- Clearwater Mountains
- Giant White Pine Campground
- Good, but some deadfall
For a counterclockwise loop, start out to the left of the trailhead pit toilet, but stay on the eastern side of ID-6 (to the right of the toilet is trail 228, Bald Mountain). The trail cuts through the giant white pine, lying on the ground, that gives the campground its name and almost immediately starts climbing the hillside beneath a nicely shading fir, pine and cedar canopy. You’ll see (and hear) ID-6 to your left for about half a mile, then the trail pulls into a draw, still ascending, that drowns out the noise of the traffic. In just over a mile, the trail gains the ridge and a four-way junction. Straight and/or right complete the Old White Pine loop, so take a left and keep climbing on #26 for another mile to Three Tree Butte, once home to a lookout tower. The mountainside is heavily forested, so views are sparse, but the winter sun poking through the snow-laden trees made for a spectacular show of glitter and sparkles.
I’m not sure how Three Tree Butte got its name, but there are far more than three trees up top. In fact, the trail proper bypasses the peak just slightly, with a spur trail (signed) heading to the top, completely ringed by trees. Nonetheless, there are filtered views of the mountains across Meadow Creek in a few locations, so you may spot Bald Mountain, the highest peak in the Hoodoo Mountains.
From Three Tree, the trail descends northwards to a crossing of a forest road at the three-mile mark. The continuation on the far side is quite obvious, although you may choose to take the forest road eastwards downhill to connect to trail 224 (Giant White Pine) instead. Anyway, continuing on #26, the trail starts climbing again, but far less steeply, and connects to the North-South XC-ski loops at the 4.3-mile mark. On old trail appears to continue on the opposite side of the forest road, but it is overgrown and clearly discontinued. Thus, bear slightly left and follow the twintrack that is part of the XC area for another mile. There is a sign for Little Loop pointing left, but keep going uphill instead. The trail then spills out onto a forest road, but just before it does so, a single track breaks off to the right and climbs uphill. This is your route (although the forest road, if you bear right, will work, too; just stay clear of Little Loop). Shortly, the trail meets up with a gravel road, FR-377, near the North-South Ski Bowl.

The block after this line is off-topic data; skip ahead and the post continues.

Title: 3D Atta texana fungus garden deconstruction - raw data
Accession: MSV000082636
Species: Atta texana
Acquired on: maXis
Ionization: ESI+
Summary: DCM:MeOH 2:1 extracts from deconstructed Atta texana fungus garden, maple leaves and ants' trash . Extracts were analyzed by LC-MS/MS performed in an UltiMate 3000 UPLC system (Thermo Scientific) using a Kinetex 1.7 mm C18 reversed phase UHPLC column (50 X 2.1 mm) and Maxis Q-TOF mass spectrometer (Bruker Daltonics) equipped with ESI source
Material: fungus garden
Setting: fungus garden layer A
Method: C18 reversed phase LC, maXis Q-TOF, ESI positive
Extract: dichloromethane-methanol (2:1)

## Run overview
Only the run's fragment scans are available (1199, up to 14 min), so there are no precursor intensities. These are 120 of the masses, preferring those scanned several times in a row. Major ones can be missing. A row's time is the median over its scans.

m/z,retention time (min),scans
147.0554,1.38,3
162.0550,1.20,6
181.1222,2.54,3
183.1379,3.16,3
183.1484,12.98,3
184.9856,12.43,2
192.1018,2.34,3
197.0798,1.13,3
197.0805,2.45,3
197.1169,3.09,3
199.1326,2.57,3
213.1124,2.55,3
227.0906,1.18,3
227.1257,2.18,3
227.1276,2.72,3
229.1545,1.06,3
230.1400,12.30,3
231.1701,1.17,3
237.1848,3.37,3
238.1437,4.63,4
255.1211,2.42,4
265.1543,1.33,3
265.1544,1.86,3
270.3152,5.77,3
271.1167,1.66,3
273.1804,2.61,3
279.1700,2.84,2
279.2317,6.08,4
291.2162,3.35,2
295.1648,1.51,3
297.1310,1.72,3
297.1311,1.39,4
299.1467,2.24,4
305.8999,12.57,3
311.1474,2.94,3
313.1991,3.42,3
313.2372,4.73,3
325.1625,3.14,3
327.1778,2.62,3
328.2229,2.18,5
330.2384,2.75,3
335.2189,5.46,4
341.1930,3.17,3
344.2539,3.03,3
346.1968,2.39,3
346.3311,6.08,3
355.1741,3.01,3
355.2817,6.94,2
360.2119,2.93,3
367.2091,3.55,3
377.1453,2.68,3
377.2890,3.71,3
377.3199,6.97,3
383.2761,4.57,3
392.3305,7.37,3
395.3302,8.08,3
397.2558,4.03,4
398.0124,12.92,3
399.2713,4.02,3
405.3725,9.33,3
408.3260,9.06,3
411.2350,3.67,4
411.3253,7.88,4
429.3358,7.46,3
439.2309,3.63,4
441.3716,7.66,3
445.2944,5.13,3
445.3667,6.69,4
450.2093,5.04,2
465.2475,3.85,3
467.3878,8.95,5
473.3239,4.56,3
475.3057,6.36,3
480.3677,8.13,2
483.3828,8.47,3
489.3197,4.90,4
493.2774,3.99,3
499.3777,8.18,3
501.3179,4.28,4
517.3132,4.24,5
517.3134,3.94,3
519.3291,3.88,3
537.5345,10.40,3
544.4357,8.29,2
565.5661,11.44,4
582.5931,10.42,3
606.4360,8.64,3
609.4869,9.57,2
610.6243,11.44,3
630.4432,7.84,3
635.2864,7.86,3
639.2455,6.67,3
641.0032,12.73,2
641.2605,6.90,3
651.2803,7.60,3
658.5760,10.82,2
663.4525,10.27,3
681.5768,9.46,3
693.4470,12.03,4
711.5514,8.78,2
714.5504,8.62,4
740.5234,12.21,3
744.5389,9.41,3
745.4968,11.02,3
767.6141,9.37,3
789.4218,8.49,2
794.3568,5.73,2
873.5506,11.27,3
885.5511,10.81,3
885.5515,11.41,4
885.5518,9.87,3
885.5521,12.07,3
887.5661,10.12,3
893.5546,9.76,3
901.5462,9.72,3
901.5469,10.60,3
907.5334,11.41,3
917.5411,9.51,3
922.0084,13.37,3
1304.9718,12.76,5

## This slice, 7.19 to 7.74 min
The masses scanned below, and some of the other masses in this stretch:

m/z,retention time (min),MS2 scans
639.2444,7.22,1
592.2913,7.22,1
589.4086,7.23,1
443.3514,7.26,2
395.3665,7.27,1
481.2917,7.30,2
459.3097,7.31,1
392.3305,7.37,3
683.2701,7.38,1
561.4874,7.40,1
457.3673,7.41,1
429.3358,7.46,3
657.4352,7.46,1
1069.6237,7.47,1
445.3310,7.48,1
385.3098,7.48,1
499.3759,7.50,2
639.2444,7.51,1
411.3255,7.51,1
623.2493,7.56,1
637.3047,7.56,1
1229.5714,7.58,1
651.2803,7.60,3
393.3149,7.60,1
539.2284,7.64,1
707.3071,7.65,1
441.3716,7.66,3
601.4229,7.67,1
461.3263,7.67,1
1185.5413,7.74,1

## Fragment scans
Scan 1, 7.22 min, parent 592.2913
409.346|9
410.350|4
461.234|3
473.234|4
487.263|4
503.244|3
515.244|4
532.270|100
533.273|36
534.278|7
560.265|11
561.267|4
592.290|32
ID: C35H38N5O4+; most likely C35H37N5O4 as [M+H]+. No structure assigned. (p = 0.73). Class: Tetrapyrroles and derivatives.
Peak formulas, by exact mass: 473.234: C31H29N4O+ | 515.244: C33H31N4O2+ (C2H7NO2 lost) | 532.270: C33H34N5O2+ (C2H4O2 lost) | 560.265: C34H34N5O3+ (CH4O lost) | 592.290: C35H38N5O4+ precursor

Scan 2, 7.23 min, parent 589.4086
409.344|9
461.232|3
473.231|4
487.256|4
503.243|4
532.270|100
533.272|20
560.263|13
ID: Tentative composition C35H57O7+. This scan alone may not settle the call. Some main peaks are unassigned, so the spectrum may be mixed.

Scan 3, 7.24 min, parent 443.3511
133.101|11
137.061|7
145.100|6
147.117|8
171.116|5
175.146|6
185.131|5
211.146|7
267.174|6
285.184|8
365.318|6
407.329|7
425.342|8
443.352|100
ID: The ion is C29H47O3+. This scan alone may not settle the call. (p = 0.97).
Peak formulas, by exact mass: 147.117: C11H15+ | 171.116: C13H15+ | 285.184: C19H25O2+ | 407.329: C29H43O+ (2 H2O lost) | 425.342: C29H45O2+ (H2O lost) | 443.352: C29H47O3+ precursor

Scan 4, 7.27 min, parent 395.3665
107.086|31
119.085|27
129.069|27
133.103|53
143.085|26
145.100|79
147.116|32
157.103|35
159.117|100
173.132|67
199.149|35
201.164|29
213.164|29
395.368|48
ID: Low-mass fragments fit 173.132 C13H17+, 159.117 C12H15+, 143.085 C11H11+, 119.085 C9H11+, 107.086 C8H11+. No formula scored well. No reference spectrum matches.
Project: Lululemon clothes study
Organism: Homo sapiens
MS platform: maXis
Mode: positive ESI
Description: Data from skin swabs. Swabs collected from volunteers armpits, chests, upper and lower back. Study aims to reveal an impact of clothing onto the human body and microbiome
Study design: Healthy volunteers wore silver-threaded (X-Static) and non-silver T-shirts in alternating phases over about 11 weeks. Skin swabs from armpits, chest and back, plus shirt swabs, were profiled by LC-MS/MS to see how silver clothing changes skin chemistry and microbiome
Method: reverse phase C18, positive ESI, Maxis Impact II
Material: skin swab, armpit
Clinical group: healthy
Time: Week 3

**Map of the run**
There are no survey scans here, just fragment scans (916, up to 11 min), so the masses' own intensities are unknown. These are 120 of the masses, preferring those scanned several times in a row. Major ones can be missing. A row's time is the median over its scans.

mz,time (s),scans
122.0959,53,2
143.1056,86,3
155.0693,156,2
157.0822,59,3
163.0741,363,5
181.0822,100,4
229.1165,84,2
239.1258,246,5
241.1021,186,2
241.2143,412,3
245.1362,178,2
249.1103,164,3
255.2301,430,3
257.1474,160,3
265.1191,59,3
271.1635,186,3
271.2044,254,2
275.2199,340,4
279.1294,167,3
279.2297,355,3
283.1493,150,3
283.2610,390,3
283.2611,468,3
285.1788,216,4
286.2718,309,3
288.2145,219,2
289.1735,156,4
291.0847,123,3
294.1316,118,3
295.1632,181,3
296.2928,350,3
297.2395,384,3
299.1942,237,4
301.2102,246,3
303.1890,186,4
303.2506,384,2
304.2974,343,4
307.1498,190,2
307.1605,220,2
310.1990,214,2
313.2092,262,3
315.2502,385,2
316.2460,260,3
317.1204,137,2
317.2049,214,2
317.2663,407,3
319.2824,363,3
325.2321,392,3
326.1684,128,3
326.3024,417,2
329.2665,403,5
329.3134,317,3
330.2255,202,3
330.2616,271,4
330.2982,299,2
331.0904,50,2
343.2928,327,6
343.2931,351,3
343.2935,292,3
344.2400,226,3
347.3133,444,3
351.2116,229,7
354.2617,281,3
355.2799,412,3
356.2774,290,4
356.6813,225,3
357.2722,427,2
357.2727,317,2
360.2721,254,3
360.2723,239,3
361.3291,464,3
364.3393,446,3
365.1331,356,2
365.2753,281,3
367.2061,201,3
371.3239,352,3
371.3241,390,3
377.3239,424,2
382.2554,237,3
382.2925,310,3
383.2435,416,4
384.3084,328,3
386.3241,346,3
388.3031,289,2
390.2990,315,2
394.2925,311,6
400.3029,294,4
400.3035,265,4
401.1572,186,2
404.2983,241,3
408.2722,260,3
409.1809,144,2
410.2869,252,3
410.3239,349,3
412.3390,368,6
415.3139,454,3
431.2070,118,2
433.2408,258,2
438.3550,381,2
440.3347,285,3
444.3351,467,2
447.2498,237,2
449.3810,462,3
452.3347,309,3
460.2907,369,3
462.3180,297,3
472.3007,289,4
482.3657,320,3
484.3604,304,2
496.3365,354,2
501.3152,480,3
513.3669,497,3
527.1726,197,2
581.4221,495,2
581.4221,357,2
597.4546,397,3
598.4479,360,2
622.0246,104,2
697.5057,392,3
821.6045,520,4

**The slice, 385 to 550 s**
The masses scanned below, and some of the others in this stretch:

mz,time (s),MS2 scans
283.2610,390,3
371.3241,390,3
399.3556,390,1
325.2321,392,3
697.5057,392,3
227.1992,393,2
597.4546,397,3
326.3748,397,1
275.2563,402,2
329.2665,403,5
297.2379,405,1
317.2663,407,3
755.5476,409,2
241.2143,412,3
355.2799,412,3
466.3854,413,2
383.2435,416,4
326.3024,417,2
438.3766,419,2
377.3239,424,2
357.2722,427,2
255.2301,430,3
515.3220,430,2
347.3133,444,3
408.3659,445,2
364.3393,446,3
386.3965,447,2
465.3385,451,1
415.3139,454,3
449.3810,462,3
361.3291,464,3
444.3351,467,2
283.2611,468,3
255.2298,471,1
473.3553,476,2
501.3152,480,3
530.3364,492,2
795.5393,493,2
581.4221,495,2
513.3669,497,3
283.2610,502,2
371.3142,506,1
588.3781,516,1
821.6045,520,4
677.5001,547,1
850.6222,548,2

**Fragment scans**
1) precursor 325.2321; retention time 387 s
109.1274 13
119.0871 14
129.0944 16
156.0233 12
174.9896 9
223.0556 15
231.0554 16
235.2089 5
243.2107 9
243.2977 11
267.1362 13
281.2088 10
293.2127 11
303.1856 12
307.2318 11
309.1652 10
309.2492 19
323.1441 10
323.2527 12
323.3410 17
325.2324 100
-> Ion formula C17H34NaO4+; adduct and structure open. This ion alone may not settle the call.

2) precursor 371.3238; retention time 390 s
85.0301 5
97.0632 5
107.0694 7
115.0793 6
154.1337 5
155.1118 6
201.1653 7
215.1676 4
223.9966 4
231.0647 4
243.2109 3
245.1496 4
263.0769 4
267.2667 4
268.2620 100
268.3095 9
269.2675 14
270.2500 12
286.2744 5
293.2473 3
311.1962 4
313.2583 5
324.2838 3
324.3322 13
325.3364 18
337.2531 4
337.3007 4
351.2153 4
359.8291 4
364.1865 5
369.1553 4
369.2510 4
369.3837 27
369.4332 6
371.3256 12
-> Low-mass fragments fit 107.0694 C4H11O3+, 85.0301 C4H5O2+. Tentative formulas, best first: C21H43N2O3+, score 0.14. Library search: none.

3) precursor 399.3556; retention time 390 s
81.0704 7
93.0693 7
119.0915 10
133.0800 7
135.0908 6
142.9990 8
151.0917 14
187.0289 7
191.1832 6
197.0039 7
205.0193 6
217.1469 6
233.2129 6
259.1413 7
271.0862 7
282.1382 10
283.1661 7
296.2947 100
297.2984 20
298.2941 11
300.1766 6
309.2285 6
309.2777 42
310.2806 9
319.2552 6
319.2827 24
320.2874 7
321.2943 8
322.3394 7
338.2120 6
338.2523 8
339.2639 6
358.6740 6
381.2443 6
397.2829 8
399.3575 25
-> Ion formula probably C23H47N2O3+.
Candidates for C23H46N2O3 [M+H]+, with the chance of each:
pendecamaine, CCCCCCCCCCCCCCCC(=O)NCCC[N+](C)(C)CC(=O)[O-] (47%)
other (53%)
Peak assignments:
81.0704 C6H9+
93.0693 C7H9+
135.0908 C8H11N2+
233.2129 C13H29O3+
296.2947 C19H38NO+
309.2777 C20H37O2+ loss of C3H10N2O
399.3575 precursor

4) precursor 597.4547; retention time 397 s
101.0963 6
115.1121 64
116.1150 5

The North-South Ski Bowl, built in the 1930s by the CCC and for most of its history operated by WSU, included a chairlift and lodge, but operations were discontinued in the 1990s. The lodge is now private and the only skiing left is the XC trail network. The loop bypasses the lodge, following FR-377 for half a mile to the junction with ID-6. Cross ID-6 and continue on FR-377, which, tire tracks in the fresh snow notwithstanding, is closed to motorized traffic during the winter months. It’s not quite another half mile to the next junction. The junction is unsigned but obvious and you want to swing a hard left, taking the gated road, an old forest road and now trail #221 aka Old Sampson Trail.
The Old Sampson Trail is named after Charles Sampson, who owned a music company in Boise. He named and maintained a network of trails and roads between Boise and Canada as a marketing ploy. Over 6 years, starting in 1924, the network grew to 6,600 miles. In 1933, the Idaho legislature officially designated the Sampson Trail.
The Sampson trail follows an old forest road for a mile. There is one fork, where you bear left (it is signed). After a mile, the trail forks again. Take the right, uphill branch, which is narrower, more like an ATV trail. It hugs the ridge between Blakes and Mannering Creeks closely for 2.5 miles, but is slightly on the Blakes Creek side. The entire section is forested with no views. At the end of that stretch is another well-signed fork, where you’ll take the singletrack (left) that steadily descends towards Mannering Creek and ID-6, paralleling the road in the last section. Finally it crosses the road, then crosses Mannering Creek on a footbridge, and joins the Giant White Pine Campground where the old pine rots away. The connector is around 2 miles.
- The Giant White Pine trail network stretches out towards Bald Mountain (#224, 228); refer to the separate report
- I did not check out the southern tip of the Old Sampson Trail; judging by the map it dead-ends at FR-328
- #223 appears to be an alternative to #221, but requires more road-hiking